lightly, but that is especially so among men. ‘When men try to kill themselves, chances are higher than with women that they will succeed,” says Pérez. In 1996, according to Statistics Canada, 3,093 men and 848 women committed suicide. Figures from the Clarke Institute of Psychiatry in Toronto show that depression and suicide are strongly linked: fully 80 per cent of suicides are carried out by people who have depressive illness.
Luckily for Smyth, he realized, even as he held a knife to his artery, that he was sick and needed help. His decision to call a doctor was a turning point, the beginning of a slow climb out of the black hole. He has been taking the antidepressant Zoloft for three years, but now wants to see if he can get along without it. “If need be, I’ll go back on it,” he says, “but I’m hoping to get rid of it.”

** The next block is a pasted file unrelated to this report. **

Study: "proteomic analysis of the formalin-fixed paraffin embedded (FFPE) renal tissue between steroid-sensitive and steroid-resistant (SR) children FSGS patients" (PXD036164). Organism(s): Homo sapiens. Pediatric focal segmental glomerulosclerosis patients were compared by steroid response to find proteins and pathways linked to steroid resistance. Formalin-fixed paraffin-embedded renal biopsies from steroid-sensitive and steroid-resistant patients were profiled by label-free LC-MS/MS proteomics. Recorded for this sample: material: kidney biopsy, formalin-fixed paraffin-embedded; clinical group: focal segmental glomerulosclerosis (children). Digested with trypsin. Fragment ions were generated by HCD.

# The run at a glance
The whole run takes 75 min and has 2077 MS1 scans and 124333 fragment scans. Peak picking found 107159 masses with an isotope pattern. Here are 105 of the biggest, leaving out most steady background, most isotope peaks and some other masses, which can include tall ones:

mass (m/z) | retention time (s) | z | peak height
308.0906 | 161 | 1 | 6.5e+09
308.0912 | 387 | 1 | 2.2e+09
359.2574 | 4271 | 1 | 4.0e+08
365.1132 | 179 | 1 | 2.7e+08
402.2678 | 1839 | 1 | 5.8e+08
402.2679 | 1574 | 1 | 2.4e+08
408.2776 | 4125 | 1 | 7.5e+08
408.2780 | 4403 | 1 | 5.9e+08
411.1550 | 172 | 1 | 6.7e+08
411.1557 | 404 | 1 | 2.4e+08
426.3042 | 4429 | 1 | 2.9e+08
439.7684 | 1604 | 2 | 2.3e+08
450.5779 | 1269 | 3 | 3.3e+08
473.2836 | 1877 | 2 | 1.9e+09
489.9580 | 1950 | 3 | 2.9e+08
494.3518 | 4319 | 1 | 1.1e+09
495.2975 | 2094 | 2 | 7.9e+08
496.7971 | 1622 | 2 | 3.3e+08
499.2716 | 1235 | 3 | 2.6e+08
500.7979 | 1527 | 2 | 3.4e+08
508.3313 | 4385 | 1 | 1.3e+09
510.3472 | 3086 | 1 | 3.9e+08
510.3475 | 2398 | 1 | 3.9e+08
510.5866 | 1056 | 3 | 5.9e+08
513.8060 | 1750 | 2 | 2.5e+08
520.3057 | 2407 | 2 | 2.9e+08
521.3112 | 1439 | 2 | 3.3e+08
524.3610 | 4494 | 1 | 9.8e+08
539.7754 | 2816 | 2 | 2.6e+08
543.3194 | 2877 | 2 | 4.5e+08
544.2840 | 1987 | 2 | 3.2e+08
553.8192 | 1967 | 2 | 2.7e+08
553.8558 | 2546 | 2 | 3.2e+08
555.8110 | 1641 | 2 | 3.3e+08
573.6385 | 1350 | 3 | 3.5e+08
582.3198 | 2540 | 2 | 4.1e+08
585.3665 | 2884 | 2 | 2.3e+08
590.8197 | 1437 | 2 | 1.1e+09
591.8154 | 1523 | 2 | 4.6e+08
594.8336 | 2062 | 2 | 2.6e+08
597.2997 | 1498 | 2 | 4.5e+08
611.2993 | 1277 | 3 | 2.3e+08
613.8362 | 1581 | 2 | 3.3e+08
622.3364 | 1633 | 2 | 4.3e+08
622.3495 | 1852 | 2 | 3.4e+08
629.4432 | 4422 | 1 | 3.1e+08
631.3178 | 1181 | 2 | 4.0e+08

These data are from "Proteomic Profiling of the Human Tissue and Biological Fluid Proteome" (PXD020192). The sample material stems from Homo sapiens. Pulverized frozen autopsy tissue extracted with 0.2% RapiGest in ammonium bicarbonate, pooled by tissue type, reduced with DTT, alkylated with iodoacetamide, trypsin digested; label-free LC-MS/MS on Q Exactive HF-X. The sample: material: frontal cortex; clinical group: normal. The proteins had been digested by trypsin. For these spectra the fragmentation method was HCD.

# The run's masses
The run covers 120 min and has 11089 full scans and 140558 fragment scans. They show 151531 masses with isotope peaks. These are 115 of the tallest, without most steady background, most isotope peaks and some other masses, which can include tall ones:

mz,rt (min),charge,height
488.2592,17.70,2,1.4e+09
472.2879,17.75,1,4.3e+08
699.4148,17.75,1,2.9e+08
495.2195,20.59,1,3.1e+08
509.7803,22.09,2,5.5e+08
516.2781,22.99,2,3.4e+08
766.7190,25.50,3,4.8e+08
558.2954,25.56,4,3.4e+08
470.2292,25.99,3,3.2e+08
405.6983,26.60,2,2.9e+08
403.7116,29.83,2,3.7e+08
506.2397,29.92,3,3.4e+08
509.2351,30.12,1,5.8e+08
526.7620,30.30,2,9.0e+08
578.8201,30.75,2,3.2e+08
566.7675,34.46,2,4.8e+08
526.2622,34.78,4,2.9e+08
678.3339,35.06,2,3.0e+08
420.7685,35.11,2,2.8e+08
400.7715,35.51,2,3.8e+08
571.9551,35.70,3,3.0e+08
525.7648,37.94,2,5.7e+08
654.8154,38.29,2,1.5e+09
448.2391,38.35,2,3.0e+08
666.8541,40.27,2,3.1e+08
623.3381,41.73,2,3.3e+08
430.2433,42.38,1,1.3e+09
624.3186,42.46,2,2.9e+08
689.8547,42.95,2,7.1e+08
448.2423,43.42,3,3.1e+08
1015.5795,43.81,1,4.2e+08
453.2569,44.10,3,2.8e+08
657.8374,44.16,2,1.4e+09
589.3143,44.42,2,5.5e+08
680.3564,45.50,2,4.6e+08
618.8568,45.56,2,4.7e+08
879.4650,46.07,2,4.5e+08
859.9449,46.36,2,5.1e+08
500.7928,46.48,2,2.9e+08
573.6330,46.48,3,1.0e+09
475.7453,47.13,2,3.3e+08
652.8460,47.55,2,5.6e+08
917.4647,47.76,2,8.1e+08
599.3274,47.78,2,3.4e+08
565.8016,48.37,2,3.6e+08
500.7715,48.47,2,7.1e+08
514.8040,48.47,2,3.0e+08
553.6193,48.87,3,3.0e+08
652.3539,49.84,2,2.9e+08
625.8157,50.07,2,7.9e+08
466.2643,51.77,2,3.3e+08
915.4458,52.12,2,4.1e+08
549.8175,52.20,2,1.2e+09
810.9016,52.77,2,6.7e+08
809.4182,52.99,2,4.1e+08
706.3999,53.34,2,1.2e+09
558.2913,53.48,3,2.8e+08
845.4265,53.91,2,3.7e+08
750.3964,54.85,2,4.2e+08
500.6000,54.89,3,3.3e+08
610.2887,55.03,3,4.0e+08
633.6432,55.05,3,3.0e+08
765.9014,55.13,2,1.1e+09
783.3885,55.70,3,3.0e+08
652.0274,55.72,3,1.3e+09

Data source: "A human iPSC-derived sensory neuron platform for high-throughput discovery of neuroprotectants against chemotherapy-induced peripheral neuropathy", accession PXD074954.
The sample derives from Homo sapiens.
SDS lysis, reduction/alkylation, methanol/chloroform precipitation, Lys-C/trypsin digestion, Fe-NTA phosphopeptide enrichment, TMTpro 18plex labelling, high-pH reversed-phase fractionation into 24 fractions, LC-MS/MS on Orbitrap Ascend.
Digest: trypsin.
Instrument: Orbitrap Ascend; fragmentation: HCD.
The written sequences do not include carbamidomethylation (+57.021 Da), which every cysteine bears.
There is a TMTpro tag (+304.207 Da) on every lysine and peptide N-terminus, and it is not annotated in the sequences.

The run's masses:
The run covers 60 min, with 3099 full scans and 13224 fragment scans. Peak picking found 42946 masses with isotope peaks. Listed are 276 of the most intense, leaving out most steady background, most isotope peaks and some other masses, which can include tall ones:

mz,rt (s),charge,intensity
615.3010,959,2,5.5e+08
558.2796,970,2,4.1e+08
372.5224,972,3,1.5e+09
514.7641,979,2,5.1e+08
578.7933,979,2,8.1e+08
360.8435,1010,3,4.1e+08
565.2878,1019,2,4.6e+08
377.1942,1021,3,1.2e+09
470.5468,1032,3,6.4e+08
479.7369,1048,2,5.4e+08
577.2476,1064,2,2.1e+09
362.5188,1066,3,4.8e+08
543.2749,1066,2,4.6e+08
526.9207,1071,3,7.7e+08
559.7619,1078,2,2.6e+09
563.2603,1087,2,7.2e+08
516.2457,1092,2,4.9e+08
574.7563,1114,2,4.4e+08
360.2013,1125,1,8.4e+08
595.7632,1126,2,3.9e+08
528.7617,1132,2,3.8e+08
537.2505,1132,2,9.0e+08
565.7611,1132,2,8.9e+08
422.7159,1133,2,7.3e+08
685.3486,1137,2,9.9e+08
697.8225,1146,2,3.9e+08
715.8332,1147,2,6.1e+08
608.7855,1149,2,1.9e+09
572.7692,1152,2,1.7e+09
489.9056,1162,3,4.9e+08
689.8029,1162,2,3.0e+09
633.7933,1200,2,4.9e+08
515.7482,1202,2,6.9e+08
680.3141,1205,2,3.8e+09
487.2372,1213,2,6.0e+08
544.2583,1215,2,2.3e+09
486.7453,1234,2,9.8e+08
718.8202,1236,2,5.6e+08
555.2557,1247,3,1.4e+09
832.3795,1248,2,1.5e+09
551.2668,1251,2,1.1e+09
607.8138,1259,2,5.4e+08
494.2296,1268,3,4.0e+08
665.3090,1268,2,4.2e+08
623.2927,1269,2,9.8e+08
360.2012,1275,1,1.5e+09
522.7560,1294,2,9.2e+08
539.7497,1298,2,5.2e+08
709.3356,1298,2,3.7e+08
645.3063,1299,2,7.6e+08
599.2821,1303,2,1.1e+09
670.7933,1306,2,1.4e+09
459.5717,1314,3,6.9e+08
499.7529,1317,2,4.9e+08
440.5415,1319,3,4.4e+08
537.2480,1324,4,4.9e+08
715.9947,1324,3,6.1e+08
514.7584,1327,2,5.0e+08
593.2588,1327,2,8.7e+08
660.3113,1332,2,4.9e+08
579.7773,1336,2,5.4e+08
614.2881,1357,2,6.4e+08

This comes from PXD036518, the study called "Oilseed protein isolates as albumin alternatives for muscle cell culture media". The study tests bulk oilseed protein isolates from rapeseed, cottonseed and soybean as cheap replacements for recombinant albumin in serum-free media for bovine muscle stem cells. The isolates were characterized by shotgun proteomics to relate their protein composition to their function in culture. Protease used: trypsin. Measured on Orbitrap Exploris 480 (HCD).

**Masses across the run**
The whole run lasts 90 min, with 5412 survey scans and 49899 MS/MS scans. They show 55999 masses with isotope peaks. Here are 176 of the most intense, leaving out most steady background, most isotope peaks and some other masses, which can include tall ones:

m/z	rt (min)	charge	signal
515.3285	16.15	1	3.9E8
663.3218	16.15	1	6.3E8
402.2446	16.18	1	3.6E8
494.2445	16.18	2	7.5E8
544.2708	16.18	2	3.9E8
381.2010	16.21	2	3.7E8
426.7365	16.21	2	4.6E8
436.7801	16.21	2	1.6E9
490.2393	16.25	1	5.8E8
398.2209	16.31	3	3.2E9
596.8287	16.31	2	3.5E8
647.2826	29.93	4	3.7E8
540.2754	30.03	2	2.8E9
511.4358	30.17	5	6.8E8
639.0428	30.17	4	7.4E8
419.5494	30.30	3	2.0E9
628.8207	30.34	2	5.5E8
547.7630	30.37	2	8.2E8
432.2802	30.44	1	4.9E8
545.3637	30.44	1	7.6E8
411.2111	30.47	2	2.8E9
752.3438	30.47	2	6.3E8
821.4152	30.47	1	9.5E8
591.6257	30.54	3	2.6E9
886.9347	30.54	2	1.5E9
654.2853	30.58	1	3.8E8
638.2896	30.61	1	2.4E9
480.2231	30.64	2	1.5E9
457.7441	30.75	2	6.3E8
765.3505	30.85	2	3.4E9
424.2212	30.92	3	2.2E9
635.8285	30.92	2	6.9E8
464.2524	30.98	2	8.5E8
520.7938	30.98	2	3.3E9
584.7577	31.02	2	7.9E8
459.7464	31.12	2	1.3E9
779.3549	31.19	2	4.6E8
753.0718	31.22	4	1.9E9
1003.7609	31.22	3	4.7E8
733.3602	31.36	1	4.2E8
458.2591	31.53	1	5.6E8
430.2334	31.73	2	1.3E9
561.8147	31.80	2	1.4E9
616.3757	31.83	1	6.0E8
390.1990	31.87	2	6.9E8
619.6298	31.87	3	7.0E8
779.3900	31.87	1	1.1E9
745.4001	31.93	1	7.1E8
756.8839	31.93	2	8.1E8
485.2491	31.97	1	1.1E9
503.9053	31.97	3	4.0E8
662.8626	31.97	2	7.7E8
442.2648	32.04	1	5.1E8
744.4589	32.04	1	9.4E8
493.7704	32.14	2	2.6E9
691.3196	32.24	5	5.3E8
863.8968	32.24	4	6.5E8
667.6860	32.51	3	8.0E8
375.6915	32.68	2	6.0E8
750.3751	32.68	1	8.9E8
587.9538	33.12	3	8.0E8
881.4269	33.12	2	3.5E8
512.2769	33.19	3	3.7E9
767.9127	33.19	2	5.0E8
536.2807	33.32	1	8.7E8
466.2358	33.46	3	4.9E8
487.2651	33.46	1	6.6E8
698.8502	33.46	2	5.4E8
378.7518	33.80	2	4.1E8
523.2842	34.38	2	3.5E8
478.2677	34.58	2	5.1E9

Many experts point to persistent societal stereotypes to explain the reluctance of men to admit they are depressed. “Boys are raised to be workers, to achieve and be successful,” says Dr. Jerry Arthur-Wong, a registered clinical counsellor and program director of the B.C. Men’s Resource Centre in Vancouver. “Anything short of that is considered shameful.” The centre receives about 900 calls a year from troubled men, whom he sees as